In his reasons for sentence, B.C. Provincial Court Judge, John Lenaghan said the case was “in many ways, a very serious offence because it is a fraud perpetrated upon everyone in the province who relies upon the Insurance Corporation.”
Who smashed up the BMW?
A 21-year-old man reported his mother’s 2010 BMW 750 had been vandalized while it was in his possession and parked at his relatives’ house in New Westminster when visiting them on the evening of October 31, 2016.
The man claimed he found the vehicle with smashed windows, dented exterior body panels, broken head and tail lights, slashed leather seats and a smashed dashboard and navigation system. The $35,000 car was a write off.
However, no one inside the house had heard any noise outside where the vehicle was parked during the two-hour period that the vandalism was said to have happened. And none of the four other expensive cars in the driveway had been damaged. And ICBC didn’t have any other reports of vandalism in the area.
The vehicle owner claimed that the BMW was in excellent working condition, but an inspection at ICBC’s Centralized Estimating Facility showed an engine-warning light on the dash. The mechanical inspection later revealed the car suffered from disintegrating drive clutches in the transmission, excessive oil consumption, excessive engine and transmission oil leaks and two engine fault codes that had set off the engine warning light. Follow-up discussions with the owner resulted in information that didn’t match the mechanical inspection of the car.
Due to false statements about the condition of the car, ICBC denied the claim.
Engaged couple engage in fake pedestrian crash
While out for a leisurely walk in East Vancouver, a man said a car struck him. He claimed a variety of injuries but didn’t have any witnesses and emergency vehicles didn’t attend the scene. The man was anxious to settle his injury claim and became angry when the ICBC adjuster said ICBC needed to talk to the insured motorist. Suddenly, a woman called to report a claim and admitted to striking the pedestrian. She didn’t have the name and said she didn’t know who he was.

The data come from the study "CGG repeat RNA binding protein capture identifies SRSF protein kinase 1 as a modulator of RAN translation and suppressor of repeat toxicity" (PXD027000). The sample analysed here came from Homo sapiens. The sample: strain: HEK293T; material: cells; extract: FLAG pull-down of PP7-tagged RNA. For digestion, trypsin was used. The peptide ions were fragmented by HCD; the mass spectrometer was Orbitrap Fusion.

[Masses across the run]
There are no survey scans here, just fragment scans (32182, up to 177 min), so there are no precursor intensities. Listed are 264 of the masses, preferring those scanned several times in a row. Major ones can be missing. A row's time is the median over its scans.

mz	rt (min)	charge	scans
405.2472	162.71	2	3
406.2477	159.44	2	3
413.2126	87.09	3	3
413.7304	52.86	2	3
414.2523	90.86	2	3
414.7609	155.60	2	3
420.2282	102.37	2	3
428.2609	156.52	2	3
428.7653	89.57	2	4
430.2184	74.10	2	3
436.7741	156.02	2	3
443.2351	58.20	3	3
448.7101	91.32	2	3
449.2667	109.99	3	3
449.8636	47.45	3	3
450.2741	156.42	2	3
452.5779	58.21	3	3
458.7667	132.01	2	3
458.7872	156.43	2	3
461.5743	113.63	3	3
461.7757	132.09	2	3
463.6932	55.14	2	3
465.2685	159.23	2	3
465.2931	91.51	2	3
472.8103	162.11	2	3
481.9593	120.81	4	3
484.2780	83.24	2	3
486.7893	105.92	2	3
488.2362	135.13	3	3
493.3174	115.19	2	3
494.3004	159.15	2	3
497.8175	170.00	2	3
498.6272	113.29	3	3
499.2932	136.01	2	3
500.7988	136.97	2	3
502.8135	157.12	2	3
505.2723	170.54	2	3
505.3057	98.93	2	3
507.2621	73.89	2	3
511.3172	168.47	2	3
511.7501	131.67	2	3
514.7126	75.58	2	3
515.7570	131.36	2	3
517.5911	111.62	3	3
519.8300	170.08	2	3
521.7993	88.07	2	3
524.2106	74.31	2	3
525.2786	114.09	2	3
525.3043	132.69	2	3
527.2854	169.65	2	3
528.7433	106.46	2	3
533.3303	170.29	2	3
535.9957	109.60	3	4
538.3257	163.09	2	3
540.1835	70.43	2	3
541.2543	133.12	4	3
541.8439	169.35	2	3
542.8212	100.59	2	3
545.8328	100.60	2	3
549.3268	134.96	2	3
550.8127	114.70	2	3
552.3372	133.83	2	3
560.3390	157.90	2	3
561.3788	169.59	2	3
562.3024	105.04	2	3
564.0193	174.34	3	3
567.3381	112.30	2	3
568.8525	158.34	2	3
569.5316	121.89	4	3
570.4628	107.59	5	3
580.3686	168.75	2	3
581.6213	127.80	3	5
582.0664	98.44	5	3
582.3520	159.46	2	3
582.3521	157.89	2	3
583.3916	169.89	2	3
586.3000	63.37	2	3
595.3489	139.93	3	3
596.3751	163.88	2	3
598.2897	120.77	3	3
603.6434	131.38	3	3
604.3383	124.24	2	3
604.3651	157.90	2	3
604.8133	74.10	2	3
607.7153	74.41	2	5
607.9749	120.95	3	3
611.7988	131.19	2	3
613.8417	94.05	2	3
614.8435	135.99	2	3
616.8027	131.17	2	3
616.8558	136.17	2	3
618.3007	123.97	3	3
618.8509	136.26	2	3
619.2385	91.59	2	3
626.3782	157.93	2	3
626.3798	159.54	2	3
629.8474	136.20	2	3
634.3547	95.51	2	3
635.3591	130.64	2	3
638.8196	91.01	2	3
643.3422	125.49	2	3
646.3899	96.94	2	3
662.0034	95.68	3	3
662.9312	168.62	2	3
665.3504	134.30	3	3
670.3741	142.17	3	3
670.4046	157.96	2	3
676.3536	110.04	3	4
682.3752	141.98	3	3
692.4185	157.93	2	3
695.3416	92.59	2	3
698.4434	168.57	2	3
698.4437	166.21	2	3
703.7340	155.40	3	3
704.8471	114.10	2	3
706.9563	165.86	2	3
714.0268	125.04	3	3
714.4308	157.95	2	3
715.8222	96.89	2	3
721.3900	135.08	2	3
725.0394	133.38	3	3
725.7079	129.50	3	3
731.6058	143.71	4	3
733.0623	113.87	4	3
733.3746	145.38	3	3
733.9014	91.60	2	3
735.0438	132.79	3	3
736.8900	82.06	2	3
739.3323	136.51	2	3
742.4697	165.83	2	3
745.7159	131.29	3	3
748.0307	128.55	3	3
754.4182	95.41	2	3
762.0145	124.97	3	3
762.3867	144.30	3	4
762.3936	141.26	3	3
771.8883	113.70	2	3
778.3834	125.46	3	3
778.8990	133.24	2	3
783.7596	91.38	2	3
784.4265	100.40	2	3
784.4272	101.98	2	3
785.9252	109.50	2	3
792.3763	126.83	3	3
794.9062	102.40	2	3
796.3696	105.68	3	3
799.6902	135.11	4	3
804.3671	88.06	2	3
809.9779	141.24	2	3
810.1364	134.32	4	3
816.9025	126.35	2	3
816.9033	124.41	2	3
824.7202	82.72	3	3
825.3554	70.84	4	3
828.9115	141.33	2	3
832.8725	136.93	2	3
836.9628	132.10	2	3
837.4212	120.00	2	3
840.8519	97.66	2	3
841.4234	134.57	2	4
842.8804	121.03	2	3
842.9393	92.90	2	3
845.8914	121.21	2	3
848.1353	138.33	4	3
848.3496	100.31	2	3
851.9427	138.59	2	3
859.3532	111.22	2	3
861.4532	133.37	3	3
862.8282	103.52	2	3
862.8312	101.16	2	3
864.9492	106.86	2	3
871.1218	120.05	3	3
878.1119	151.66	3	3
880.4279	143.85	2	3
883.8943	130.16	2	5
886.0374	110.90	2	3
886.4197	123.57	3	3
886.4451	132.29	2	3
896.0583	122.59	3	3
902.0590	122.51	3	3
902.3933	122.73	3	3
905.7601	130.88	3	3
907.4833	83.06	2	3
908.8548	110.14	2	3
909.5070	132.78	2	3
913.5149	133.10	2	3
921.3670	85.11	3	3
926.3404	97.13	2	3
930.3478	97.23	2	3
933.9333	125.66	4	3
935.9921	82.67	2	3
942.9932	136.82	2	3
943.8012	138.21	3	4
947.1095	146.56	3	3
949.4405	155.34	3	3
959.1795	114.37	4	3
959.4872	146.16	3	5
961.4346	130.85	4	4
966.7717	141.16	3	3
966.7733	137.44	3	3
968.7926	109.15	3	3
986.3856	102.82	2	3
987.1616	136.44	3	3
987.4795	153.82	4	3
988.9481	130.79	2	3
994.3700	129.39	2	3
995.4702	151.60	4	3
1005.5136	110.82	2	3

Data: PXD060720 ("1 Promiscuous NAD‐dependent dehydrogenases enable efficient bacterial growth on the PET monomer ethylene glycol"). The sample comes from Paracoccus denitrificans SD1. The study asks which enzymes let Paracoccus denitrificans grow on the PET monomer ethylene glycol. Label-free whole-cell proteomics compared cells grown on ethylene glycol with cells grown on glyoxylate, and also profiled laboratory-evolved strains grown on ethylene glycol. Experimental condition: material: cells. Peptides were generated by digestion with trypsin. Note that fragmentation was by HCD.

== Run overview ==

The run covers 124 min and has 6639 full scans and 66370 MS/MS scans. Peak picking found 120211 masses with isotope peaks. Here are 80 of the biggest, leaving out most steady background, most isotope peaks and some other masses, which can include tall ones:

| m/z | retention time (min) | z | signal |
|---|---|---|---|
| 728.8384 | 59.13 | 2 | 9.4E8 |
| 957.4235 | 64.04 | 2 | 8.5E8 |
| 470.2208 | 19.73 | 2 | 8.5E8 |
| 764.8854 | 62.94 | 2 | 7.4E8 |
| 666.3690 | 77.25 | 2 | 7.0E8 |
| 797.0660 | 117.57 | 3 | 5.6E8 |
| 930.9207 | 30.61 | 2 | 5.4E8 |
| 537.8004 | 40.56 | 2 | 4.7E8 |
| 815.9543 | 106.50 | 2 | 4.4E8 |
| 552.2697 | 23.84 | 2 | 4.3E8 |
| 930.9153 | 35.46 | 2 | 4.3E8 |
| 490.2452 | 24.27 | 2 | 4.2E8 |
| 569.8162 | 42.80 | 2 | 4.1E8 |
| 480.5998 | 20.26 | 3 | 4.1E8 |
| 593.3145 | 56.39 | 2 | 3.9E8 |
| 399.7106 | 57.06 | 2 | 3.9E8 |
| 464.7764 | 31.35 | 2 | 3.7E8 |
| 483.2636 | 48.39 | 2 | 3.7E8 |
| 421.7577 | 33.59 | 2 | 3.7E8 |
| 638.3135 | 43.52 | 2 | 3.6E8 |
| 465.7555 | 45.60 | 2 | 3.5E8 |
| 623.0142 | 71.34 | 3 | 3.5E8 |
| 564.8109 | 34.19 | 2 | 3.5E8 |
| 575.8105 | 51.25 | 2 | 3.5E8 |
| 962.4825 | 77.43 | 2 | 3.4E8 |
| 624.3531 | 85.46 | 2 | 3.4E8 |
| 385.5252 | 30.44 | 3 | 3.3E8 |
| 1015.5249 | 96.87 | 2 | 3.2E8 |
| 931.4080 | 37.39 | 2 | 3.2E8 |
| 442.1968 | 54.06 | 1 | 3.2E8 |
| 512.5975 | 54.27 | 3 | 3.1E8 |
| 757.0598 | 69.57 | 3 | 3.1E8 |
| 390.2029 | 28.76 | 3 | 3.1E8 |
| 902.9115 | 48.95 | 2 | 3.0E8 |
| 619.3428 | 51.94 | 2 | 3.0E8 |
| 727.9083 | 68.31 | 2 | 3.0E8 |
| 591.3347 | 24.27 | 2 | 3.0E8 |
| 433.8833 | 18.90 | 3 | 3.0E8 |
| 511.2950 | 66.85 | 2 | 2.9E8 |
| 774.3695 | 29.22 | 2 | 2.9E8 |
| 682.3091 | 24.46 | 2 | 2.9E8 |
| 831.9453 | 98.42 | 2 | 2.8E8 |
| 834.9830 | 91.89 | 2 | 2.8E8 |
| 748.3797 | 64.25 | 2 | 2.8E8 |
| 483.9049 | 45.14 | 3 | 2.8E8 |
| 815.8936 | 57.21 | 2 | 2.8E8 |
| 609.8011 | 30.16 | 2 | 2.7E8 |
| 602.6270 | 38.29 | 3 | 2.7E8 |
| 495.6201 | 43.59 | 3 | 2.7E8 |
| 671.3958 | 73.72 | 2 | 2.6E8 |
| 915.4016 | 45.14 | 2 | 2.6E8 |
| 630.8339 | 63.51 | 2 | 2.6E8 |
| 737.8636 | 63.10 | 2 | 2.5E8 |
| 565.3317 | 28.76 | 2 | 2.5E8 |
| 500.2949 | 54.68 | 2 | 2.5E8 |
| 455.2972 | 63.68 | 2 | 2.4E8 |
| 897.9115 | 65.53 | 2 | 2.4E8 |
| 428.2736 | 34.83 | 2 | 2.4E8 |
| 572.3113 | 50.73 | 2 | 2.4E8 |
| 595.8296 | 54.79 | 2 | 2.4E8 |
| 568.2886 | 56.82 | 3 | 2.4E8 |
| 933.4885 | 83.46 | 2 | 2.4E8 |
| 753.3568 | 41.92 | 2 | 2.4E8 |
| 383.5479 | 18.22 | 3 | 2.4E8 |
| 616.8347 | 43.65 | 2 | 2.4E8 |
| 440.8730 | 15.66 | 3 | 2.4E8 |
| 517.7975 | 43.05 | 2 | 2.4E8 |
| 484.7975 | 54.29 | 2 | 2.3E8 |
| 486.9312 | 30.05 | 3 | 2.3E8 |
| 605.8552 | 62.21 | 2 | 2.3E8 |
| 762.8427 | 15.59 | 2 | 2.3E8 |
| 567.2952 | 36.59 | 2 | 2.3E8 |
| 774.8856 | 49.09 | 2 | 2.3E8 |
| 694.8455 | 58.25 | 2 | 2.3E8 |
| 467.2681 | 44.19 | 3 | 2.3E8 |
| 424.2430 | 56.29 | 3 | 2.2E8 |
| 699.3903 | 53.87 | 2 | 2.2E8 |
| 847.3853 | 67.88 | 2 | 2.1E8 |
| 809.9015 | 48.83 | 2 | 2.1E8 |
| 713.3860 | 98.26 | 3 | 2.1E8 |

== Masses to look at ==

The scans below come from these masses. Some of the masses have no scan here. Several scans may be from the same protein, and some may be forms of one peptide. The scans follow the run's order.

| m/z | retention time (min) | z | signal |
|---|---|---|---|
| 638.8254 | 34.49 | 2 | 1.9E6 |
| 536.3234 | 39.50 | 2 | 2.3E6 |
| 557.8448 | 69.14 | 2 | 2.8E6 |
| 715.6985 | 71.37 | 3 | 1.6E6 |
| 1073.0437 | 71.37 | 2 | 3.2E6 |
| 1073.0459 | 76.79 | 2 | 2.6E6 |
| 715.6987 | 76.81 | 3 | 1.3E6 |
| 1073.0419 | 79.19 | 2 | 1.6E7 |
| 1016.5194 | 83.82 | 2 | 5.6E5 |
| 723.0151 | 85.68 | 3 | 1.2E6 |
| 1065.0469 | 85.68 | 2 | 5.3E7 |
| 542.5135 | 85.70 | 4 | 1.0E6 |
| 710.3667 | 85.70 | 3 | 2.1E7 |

The man tried again to settle his claim quickly, a further review showed the man had filed three previous pedestrian knockdown claims. Again, he said he didn’t know the driver. But when the Special Investigation Unit took on the case, investigators discovered Facebook posts that revealed the two were in fact a happy couple and were engaged to be married just two weeks before the incident. The man has abandoned his claim.
Trio of staged crashes
Three crashes in Surrey close to a local auto body repair shop raised the suspicions of ICBC investigators.
In a complex web of relationships and links involving six people, it turns out one of the claimants responsible for the first crash and claiming to be injured in the third crash works at the repair shop with another man who was claiming to be injured in both the second and third crashes.
A woman claiming to be hurt in the first crash and the man responsible for crash number two were dating each other. And another woman claiming to be hurt in the first crash called another man, claiming to be injured in the second and third crashes, to drive her home after crash number one.
After an ICBC investigation, it turns out the crashes were all staged and deliberate resulting in $58,000 in vehicle damage claims and injury benefits. ICBC has denied all of the injury claims and is now pursuing legal action to recover the costs of the damage and injury benefits paid.
No one likes to spend significant effort to clean the snow off of their driveway only to have the plow come by and fill in the highway end all over again. Most of us grumble and get to work, but an Errington man decided to stand in the way and prevent the grader from doing this with his driveway. In what almost became more ways than one, he didn’t have a leg to stand on.